Is Balance Transferring a good idea?

February 24, 2020

If you want to pay down your higher-interest credit card debt, transferring your balance to a card with a lower interest rate could help. Learn how balance transfers work and how to make this tactic work for you.

What is a balance transfer?

A balance transfer moves a balance from a credit card with a high annual percentage rate (APR) to one with a lower APR in order to save money on the interest you’ll pay.

Say you have a credit card balance of $5,000 and plan to pay it off in a year using either your high- interest credit card or a card with an introductory or promotional 0% APR on balance transfers for 12 months. The balance transfer offer can save you hundreds of dollars in interest.

What should you ask while you consider a balance transfer?

When does the promotional rate end? Promotional or introductory new card rates often end 9–21 months after they start. To maximize your savings, determine how long the low rate lasts and how much you can pay off before it ends. Be sure to keep up with your payments, because missing one will likely cancel your promotional rate and you’ll have to start paying interest.

What fees are associated up front? When transferring a balance to a credit card, generally you pay a transaction fee of 3% to 5% of the transferred amount. However, the long-term savings from the lower promotional rate can outweigh the cost of this fee.

What happens when the promotional rate expires? Once the introductory or promotional rate ends, the contractual rate kicks in. Going from 0% to 15% in one month can be an unwelcome surprise if you’re not prepared. Read the fine print of the offer before you transfer.

In general, most balance transfers have one APR, while other transactions, purchases, cash advances and fees incurred, have their own interest rates. 

How do you complete a balance transfer?

Understand your current balances and the interest rates for each.

Look for a credit card intended for balance transfers, with the right combination of low APR, low (or no) transfer fee and a long introductory period.

Consider how much you’ll need to pay each month in order to pay down your balance before the introductory rate expires.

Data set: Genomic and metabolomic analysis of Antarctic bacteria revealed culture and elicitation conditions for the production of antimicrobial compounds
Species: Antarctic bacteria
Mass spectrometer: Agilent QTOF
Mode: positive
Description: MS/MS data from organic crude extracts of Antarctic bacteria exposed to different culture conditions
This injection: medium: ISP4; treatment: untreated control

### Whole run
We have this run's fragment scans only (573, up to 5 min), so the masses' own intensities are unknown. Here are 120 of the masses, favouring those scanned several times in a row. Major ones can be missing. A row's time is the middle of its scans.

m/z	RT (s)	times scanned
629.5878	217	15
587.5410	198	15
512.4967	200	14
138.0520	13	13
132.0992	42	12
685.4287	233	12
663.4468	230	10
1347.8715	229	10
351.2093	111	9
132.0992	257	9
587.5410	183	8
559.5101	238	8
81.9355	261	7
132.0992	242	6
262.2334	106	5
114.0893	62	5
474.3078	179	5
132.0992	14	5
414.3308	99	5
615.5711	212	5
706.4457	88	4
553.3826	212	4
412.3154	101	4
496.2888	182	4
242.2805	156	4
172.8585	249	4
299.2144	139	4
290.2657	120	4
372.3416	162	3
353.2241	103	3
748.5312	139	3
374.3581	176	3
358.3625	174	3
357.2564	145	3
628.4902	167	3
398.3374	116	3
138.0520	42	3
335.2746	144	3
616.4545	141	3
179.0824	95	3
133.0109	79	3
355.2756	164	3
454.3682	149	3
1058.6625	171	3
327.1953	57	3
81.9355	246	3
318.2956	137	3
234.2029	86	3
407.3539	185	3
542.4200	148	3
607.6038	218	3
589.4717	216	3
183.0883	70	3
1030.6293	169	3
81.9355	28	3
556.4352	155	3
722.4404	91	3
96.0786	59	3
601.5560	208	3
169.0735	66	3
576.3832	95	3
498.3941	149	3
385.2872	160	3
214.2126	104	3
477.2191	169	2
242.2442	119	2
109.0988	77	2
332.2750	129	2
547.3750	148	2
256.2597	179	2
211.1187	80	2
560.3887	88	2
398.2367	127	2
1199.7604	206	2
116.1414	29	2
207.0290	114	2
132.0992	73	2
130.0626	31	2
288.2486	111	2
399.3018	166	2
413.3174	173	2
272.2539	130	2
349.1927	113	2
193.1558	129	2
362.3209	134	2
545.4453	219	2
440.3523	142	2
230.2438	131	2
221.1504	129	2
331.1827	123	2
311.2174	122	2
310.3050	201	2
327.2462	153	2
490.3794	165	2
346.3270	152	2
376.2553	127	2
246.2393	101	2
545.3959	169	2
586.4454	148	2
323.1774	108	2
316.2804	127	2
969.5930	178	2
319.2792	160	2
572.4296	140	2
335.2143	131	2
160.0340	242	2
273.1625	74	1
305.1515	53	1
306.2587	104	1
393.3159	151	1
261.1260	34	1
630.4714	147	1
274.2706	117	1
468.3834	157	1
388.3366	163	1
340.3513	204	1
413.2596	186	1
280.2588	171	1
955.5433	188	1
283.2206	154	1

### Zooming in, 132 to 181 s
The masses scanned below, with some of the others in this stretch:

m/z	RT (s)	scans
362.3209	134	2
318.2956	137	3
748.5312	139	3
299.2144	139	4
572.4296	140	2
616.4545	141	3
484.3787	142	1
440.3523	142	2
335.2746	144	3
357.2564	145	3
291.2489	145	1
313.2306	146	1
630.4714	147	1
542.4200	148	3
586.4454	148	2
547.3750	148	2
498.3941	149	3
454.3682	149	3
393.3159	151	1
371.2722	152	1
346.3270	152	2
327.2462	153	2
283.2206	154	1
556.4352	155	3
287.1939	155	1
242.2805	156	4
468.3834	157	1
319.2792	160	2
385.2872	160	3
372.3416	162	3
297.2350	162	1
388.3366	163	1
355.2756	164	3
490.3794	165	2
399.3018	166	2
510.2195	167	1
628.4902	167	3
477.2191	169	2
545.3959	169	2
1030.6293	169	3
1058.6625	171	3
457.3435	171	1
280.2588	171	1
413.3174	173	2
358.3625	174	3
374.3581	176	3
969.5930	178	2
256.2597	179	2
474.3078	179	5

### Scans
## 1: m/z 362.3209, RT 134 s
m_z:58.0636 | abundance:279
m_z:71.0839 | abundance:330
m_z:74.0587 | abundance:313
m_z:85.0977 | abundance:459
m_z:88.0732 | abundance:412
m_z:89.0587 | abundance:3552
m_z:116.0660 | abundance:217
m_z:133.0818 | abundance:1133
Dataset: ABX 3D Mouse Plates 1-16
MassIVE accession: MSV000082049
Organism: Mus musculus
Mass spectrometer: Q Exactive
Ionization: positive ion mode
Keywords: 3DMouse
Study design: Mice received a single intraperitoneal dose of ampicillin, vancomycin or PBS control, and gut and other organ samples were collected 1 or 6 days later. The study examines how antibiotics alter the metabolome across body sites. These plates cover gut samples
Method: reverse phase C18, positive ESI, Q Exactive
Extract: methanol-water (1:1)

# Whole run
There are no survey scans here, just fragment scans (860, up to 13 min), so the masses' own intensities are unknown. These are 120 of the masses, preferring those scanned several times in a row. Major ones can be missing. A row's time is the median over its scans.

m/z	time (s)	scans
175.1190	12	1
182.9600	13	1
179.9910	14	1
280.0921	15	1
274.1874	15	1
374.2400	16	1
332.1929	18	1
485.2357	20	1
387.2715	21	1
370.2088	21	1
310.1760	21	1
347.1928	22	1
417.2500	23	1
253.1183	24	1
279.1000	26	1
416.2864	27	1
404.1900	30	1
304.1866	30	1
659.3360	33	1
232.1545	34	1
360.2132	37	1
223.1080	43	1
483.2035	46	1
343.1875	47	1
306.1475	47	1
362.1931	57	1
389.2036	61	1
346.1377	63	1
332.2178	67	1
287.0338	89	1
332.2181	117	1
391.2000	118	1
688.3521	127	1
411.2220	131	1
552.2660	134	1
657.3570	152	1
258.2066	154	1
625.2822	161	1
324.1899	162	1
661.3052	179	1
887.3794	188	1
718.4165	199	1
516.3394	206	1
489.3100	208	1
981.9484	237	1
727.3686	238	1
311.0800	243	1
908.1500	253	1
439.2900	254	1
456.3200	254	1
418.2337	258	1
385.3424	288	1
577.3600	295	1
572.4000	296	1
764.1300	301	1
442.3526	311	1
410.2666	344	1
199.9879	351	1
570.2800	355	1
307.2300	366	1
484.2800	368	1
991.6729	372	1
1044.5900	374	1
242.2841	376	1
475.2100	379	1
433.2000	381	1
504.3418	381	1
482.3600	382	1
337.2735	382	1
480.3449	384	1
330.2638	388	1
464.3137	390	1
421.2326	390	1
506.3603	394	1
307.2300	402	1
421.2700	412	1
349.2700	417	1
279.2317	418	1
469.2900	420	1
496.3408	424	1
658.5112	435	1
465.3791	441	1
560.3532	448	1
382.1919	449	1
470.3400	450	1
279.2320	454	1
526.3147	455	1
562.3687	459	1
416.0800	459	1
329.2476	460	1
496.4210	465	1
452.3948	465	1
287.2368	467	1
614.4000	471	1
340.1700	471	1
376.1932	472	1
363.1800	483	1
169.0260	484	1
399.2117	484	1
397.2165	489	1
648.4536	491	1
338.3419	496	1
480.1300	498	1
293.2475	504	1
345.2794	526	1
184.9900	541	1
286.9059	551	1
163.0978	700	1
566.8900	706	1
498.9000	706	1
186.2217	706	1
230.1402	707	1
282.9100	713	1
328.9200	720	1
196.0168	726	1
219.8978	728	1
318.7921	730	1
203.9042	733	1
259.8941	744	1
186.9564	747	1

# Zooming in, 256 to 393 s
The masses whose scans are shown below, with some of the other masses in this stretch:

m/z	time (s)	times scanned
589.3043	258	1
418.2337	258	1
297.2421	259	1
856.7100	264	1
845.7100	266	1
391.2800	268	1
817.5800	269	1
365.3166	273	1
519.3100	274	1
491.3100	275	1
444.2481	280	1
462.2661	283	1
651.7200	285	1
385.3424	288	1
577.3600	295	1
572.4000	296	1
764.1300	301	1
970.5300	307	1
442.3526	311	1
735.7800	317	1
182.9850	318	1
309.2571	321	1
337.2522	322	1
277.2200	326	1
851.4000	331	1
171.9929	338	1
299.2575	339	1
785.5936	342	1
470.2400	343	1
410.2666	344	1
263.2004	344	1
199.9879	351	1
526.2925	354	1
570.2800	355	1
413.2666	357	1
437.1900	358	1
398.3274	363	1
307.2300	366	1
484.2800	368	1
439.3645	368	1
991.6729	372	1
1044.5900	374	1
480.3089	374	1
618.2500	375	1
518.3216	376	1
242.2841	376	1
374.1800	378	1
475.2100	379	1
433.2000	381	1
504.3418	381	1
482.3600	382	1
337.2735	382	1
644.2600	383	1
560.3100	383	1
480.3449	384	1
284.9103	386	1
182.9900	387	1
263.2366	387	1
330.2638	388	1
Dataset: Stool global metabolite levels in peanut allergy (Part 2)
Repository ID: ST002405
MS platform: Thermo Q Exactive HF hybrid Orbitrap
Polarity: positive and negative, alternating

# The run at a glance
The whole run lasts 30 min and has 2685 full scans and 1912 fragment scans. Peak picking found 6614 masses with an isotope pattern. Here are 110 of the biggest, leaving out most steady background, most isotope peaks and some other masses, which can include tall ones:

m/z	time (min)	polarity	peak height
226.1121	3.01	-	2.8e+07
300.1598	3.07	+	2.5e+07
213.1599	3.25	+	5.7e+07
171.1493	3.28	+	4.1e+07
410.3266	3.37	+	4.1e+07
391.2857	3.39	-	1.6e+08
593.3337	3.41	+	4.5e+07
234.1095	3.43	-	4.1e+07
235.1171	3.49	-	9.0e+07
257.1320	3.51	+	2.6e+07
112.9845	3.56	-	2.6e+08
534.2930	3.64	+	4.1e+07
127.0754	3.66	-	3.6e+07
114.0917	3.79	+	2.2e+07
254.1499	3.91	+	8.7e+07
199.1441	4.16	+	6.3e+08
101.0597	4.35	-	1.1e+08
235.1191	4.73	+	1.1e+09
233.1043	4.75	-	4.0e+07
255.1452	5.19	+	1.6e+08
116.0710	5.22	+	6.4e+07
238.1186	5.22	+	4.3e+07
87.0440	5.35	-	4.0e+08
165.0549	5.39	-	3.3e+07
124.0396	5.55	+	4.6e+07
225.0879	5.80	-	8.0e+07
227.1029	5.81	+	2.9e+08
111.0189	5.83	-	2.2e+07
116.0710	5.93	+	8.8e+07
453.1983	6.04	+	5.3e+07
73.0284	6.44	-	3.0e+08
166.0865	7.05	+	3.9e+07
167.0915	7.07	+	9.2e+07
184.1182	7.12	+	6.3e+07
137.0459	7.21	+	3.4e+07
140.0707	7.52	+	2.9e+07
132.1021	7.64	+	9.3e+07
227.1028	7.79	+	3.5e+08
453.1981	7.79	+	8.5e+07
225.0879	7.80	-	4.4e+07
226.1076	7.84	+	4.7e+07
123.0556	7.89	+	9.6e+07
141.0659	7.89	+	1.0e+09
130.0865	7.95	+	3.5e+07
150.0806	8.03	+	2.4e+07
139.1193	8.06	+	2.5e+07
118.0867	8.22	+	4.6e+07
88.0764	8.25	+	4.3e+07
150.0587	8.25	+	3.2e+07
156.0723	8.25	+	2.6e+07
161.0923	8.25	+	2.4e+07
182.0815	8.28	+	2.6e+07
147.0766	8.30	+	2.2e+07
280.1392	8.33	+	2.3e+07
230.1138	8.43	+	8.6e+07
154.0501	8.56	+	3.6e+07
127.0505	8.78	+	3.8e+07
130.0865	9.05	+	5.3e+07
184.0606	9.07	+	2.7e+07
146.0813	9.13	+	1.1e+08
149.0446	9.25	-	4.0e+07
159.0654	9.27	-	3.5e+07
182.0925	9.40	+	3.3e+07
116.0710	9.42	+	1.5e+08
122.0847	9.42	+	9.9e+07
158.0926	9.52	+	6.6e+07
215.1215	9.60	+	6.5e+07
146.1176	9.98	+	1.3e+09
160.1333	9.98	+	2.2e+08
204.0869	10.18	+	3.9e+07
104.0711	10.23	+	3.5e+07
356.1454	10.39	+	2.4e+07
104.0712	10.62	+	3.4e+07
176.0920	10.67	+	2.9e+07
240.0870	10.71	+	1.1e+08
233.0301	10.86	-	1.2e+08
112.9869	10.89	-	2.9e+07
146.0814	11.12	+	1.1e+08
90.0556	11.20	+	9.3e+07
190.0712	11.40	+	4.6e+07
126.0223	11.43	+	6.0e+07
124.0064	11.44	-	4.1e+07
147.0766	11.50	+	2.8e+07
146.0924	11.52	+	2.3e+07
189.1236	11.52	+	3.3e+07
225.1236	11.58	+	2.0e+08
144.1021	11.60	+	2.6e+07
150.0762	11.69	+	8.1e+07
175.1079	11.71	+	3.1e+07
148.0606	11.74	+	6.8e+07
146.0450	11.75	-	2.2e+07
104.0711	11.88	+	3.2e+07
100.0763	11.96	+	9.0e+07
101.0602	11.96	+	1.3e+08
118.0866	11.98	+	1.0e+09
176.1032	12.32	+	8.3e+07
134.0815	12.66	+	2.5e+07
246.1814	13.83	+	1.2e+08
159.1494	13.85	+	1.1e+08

Apply – online, to get your answer sooner.

If you’re approved, call the new card’s customer service number to transfer the balance from your old card — or you may be able to do this yourself, using your card’s online dashboard. You’ll need the account information for the balance you’re transferring, and the amount that you want to transfer.

Keep paying your old card, because your balance transfer will take some time to process. Don’t stop paying until you confirm that the transfer has gone through.

What else should you know?

These ideas can help you tackle credit card debt fast.

1. Target one debt at a time

Do you carry a balance on more than one card? If so, make sure you always pay at least the minimum on each card. Then focus on paying down the total balance on one card at a time. You can choose which card you target in one of two ways:

Check the interest rate section of your statements to see which credit card charges the highest interest rate and concentrate on paying that debt off first.

Pay off the card with the smallest balance first, then take the money you were paying for that debt and use it to pay down the next smallest balance.

2. Pay more than the minimum

Look at your credit card statement. If you pay the minimum balance on your credit card, it takes you much longer to pay off your bill. If you pay more than the minimum, you’ll pay less in interest overall. Your card company is required to chart this out for you on your statement, so you can see how it applies to your bill.

Simple solution: Pay a bit extra each month. Every dollar over the minimum payment goes toward your balance—and the smaller your balance, the less you must pay in interest.

3. Combine and conquer

Consolidating your debt can let you combine several higher-interest balances into one with a lower rate, so you can pay down your debt faster without increasing payment amounts.

If you do consolidate, keep in mind that it’s very important to control your spending to avoid racking up new debt on top of the debt you’ve just consolidated.

4. Prioritize and emphasize your budget

Start by categorizing your monthly spending, for example: groceries, transportation, housing and entertainment. Your credit card statement can be a helpful tool; many issuers categorize your spending.

Next, look for areas where you can cut back. Then take the money you’ve freed up and apply it to paying down your debt.

Even if you don’t qualify for a low promotional or lower APR, a balance transfer still can help. Combining debts can simplify your life by giving you fewer bills to pay and fewer creditors to deal with. Depending on your debt size and whether you will need more time than a promotional period to pay it off, consolidating with a personal loan might be a better solution for your needs.

Remember: Paying down high-interest debt is smart.

Balance transfers are a good step down that path, but it’s important not to incur more debt in the meantime. 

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